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🗣️ "The Importance of Communications in the Water Industry"

Solving Water

Photo by Kane Reinholdtsen / Unsplash

Table of Contents

Host: Amanda Holloway
Guest: Travis Loop | Director of Communications and Public Outreach | Water Environment Federation (WEF)
Category: 🗣️ Opinion

Podcast’s Essential Bites:

[5:04] “[The Words on Water podcast has] been running for almost three and a half years now. […] There are so many interesting people, so many stories, so many issues and topics […] to explore and it can be tough to capture all that in blogs and press releases, […]. You can't dive as deep and explore issues. And so a podcast is a great way [and] impactful tool for WEF to have. […] We've had […] over 180 episodes at this point and it's been really successful. […] 20% of our audience is international. The thing that surprises me is there's been listeners from 147 countries. […] There's no shortage of people and projects to talk about and water. And so it's always something new.”

[10:06] “It's been a pretty hidden industry for so long. Water utilities and others have been shy, just being happy to kind of keep their heads down, do their job plow along. And that created a host of problems […]. It created maybe a decreased investment in water and a lack of awareness among the public as to what water services are. And so there's been a real resurgence of proactive communications. I think in water, people realize [that] we have to tell our story […] so that we can advocate for the funding and the policies that we want, and so that our community knows what we do every day on their behalf. So that's why [being in communication has] been so important.”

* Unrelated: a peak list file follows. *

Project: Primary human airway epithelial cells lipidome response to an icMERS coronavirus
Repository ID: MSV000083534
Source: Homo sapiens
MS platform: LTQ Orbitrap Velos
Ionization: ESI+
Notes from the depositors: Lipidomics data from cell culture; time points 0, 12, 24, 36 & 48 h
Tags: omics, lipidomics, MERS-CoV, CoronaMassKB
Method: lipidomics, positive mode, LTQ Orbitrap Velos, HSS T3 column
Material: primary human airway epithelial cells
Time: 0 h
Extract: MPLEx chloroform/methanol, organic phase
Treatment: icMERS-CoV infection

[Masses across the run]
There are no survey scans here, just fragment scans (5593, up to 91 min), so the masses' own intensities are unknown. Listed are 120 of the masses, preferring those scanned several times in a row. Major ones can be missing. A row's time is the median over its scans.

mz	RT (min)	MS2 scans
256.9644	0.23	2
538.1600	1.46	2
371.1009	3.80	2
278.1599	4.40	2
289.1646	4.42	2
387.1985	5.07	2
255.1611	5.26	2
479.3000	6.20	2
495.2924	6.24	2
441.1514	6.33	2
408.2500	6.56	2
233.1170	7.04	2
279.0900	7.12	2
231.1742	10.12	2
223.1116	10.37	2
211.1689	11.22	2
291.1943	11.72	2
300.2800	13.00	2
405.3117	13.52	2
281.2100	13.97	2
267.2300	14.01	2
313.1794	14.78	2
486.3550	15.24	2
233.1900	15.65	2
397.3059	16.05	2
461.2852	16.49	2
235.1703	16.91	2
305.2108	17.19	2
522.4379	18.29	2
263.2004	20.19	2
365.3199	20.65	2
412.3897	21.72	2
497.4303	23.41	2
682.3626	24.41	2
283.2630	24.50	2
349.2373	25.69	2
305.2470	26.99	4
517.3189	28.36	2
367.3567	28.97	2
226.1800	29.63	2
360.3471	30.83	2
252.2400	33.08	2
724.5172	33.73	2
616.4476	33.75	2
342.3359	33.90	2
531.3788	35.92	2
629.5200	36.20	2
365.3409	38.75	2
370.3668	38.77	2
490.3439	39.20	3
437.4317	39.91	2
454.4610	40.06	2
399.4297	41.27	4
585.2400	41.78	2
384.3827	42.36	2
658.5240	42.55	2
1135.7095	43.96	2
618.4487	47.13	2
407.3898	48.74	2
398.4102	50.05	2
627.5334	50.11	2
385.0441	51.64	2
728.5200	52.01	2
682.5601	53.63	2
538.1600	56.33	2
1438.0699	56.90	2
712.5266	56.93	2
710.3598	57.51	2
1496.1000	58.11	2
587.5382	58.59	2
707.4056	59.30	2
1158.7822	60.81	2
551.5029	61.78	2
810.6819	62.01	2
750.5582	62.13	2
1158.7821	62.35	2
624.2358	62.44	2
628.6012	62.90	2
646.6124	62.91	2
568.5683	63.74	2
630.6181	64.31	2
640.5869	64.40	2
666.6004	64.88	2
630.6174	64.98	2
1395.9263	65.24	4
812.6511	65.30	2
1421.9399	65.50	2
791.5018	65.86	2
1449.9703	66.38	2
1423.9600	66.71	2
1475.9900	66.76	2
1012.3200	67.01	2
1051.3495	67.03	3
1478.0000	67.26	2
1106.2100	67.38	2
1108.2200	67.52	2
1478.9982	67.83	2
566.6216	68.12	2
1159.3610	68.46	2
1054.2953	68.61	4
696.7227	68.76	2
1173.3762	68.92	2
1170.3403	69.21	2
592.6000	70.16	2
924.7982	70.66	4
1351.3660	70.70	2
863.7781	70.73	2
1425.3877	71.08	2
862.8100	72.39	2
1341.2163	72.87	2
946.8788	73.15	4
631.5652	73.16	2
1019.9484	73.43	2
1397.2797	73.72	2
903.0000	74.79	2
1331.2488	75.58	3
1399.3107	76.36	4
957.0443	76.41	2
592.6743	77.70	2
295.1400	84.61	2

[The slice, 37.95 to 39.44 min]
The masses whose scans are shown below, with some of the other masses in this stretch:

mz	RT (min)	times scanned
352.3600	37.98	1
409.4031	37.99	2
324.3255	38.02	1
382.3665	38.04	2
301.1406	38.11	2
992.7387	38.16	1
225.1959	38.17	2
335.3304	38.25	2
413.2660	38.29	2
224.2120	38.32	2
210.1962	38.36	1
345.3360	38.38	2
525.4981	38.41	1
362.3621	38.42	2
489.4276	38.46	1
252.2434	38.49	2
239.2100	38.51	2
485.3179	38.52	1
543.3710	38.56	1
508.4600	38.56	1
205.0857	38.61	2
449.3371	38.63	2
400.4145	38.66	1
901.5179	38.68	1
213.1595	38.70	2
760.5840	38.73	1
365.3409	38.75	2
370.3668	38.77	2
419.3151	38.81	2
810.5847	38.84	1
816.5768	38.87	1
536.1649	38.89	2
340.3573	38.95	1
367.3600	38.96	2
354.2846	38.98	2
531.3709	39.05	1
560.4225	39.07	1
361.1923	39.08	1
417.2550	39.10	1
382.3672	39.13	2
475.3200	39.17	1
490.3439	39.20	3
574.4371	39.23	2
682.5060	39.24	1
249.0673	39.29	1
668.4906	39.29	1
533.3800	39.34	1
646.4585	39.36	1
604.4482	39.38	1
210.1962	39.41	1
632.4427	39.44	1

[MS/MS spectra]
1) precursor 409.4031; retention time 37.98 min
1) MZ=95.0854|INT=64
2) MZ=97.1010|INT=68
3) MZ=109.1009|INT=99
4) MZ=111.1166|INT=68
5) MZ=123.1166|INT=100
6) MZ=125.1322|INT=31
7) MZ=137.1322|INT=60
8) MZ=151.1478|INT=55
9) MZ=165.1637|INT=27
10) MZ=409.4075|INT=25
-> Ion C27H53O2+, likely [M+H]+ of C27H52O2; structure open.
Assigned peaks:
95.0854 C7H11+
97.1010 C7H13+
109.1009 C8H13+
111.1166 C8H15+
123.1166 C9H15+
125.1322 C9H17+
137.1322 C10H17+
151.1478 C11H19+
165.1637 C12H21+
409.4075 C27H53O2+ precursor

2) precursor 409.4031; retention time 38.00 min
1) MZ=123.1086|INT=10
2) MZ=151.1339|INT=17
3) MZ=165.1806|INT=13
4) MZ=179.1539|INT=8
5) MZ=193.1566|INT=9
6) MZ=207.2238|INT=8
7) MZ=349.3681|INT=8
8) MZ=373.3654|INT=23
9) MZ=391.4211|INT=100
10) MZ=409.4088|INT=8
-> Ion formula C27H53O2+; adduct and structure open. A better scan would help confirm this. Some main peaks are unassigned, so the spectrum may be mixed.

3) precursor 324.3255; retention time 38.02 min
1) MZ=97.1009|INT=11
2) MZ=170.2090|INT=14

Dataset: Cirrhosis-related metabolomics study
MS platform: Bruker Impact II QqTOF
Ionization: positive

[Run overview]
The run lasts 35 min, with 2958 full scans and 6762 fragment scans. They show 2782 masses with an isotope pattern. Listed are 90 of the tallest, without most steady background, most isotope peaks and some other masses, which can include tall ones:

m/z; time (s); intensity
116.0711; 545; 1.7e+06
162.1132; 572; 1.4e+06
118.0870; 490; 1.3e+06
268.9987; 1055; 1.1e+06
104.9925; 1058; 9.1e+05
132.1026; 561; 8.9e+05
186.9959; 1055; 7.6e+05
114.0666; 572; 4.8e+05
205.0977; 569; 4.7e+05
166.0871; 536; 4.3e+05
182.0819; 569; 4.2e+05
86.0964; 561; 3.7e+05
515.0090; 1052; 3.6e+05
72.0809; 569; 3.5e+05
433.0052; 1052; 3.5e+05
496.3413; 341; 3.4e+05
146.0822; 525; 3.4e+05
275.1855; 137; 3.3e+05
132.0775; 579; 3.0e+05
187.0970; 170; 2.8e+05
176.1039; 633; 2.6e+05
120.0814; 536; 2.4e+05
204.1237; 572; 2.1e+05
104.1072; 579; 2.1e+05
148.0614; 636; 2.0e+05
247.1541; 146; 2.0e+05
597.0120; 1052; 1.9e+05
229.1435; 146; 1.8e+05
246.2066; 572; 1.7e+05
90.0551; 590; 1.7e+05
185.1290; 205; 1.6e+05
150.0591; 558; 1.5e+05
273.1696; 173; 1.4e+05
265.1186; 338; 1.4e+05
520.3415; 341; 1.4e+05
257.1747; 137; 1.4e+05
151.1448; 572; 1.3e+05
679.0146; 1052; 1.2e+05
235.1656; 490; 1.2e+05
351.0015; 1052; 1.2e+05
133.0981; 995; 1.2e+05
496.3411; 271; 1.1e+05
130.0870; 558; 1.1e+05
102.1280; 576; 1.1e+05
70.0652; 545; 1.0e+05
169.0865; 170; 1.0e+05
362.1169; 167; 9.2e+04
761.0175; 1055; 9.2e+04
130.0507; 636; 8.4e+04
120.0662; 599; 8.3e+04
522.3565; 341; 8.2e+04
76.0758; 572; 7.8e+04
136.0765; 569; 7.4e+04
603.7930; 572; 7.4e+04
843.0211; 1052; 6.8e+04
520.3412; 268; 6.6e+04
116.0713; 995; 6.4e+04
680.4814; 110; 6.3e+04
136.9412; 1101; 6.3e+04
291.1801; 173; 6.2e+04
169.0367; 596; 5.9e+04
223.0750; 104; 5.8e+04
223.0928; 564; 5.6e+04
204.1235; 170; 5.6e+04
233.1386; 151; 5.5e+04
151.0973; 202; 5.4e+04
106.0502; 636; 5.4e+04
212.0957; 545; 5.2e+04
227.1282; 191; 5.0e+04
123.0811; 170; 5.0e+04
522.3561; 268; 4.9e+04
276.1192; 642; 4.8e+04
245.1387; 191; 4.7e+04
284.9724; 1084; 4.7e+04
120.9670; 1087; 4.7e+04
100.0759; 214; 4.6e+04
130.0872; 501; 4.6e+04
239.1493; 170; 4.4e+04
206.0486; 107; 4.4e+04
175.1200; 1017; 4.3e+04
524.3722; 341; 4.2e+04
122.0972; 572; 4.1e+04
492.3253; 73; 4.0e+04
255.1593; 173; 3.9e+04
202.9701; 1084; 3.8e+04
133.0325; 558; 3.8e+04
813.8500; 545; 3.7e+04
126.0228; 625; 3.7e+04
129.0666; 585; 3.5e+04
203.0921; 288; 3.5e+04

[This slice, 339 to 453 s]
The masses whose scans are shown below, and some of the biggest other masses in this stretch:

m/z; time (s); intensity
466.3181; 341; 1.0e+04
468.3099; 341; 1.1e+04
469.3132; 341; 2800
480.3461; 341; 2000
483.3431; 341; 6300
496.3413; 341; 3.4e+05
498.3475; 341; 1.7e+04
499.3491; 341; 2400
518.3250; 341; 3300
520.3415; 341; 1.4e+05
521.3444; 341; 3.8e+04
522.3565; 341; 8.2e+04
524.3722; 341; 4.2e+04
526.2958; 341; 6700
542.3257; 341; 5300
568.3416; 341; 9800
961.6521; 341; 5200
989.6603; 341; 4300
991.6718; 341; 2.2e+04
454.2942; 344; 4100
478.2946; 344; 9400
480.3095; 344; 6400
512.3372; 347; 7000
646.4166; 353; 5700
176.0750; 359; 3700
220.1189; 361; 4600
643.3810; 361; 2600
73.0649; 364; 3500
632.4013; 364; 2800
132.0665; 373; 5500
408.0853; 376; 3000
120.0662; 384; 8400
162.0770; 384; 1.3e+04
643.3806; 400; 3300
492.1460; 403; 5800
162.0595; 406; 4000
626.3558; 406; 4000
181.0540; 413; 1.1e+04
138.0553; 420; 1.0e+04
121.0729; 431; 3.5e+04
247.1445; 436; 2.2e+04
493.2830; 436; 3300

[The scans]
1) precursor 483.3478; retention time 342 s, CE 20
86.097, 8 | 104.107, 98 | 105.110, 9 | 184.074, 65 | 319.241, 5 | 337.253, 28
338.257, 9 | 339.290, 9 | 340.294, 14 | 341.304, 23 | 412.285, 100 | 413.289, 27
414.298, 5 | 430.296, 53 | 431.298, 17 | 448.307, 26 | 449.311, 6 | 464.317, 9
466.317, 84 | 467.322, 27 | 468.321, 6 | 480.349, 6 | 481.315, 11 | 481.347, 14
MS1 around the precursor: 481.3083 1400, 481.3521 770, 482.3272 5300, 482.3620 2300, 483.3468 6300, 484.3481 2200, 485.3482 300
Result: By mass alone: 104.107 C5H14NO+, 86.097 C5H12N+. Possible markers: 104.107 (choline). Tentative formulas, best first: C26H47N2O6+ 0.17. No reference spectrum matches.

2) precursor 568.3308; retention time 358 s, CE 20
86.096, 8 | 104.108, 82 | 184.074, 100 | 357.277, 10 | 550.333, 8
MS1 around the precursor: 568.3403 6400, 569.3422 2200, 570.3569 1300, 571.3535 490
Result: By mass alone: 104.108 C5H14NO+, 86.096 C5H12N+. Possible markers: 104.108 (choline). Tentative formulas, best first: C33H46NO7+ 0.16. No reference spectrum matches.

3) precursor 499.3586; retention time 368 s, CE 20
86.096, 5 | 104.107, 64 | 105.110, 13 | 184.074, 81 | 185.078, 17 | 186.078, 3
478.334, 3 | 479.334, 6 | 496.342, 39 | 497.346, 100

[12:27] “I do think that over the past, […] 5-10 years, there's been a lot of things that have happened in the news that are water related that has kind of caught the public's attention. […] The Flint drinking water crisis was probably the biggest. But then there's been a lot of other issues, […] like the chemical spill in Charleston, West Virginia […] and […] all these storms that are coming, […] the big hurricanes and extreme weather events and rising sea levels. And so you're starting to see that […] people are realizing that water is a critical issue.”

[16:20] “One topic […] I really love [is] the whole water reuse area. As we look at making our communities more sustainable, especially those that are suffering from, […] water scarcity, it just seems like water reuse is the future. […] One of my favorite spin offs of that is the Pure Water Brew. […] It's the idea […] if we want people to learn about water reuse, and accept it, or at least have a conversation, beer is a great way to do that. And so […] they started out by taking […] purified effluent, if you will, and the Oregon brewers made beer out of it. And then this has happened in California and Colorado and Arizona and Louisville and all around the country. And it's just a, it's amazing that people will go ahead and drink a beer that's made from sewage, before they'll drink a glass of water that comes out of one of those plants. […] But […] it's a great communications tool and great public awareness piece.”

[28:03] “[An] interview that [stood out was] talking to Dr. Bruce Rittmann, he's a professor at Arizona State University. And he's […] one of the world's leaders in microbial communities and […] the real science of what goes on in wastewater. […] And I was [asking]: What do we have to do […] to move forward in water? And he said: Communications. […]. I did not expect that from […] a leading scientist out there.”

Rating: 💧💧💧

🎙️ Full Episode: Apple | Spotify
🕰️ 38 min | 🗓️ 03/15/2021
✅ Time saved: 36 min

Additional Links:
Aquatech Article: Beers made from wastewater